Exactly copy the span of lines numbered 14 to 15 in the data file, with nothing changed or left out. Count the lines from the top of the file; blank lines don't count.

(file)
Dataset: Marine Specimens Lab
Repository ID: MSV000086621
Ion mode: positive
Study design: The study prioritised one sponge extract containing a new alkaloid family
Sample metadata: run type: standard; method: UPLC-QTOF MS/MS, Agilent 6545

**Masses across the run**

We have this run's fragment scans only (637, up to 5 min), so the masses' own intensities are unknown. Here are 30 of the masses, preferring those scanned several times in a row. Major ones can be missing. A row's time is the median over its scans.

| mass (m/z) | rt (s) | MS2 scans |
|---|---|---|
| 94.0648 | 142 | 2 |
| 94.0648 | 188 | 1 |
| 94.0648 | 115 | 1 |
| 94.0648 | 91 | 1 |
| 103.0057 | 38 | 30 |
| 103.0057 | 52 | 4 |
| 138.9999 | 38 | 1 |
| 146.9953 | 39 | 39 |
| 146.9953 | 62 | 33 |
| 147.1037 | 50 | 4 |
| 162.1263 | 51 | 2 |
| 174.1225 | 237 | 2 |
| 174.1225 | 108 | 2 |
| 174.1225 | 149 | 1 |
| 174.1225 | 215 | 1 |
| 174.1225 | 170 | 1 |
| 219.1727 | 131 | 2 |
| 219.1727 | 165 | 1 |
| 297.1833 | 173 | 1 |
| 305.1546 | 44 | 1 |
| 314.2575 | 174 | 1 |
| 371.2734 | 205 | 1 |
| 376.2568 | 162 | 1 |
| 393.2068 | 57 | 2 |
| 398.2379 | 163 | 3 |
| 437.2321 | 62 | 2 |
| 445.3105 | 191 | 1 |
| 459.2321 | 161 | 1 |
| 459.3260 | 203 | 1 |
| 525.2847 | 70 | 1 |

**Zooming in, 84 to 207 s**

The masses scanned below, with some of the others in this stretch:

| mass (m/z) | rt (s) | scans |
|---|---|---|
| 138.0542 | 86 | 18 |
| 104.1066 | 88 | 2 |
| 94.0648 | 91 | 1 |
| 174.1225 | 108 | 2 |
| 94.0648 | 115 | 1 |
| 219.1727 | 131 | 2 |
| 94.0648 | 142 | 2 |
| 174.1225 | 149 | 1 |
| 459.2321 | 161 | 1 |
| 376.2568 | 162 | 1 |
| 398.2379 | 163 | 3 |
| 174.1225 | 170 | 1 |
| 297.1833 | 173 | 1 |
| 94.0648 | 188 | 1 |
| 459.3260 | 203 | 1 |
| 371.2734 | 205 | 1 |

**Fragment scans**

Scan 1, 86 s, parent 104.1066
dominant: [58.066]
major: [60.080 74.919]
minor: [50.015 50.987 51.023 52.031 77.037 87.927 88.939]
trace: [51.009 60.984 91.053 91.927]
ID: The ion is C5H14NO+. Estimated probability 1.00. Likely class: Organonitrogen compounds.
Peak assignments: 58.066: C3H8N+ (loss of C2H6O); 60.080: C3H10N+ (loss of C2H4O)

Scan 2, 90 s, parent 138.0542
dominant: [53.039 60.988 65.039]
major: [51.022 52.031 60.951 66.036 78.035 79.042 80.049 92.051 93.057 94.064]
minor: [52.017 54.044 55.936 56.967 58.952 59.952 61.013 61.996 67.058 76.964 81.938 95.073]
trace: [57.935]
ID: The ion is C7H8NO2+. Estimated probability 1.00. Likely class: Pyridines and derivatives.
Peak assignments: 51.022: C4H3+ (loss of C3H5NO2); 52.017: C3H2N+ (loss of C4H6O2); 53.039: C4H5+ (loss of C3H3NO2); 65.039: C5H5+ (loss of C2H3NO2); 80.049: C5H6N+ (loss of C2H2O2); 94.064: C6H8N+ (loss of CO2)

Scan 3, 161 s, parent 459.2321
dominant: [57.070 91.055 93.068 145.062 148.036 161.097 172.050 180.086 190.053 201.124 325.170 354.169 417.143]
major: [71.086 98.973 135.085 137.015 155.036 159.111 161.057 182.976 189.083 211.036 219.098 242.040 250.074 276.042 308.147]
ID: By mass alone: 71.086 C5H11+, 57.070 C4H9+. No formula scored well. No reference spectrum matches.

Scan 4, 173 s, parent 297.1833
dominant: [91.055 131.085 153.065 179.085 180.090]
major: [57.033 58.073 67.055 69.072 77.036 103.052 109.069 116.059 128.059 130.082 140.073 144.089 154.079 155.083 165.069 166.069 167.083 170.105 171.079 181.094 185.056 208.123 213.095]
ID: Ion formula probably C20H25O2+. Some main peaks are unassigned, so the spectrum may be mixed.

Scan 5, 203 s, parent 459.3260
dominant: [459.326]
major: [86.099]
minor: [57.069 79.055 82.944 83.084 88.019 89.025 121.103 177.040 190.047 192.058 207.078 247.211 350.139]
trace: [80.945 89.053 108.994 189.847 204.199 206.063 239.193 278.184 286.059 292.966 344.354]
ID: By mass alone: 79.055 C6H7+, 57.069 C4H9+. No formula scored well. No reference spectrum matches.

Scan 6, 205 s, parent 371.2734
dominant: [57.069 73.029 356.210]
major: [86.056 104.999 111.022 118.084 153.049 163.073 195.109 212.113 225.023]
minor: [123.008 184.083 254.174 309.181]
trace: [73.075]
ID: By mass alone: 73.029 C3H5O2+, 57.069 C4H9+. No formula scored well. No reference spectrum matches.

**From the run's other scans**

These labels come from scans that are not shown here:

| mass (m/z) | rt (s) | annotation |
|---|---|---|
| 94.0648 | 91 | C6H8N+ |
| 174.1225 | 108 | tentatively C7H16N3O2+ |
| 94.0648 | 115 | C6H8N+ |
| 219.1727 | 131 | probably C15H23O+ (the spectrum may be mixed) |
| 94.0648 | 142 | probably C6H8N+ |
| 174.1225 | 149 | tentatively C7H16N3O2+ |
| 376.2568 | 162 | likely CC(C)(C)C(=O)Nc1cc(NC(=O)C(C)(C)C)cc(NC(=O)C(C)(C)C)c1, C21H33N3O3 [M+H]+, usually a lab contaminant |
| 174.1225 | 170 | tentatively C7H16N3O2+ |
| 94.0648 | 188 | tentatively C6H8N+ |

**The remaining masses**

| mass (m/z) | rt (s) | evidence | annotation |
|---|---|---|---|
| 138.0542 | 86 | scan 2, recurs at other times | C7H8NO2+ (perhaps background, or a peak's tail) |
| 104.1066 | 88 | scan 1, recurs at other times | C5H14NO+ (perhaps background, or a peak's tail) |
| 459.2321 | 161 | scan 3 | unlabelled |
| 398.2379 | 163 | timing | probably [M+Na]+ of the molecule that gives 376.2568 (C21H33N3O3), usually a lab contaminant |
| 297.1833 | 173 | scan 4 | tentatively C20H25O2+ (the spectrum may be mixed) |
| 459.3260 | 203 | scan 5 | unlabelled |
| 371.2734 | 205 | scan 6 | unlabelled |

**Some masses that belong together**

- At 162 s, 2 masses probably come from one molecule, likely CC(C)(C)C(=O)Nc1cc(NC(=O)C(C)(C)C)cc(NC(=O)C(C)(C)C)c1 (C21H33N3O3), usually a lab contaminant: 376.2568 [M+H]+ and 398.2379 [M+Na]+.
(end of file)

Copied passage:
| 103.0057 | 38 | 30 |
| 103.0057 | 52 | 4 |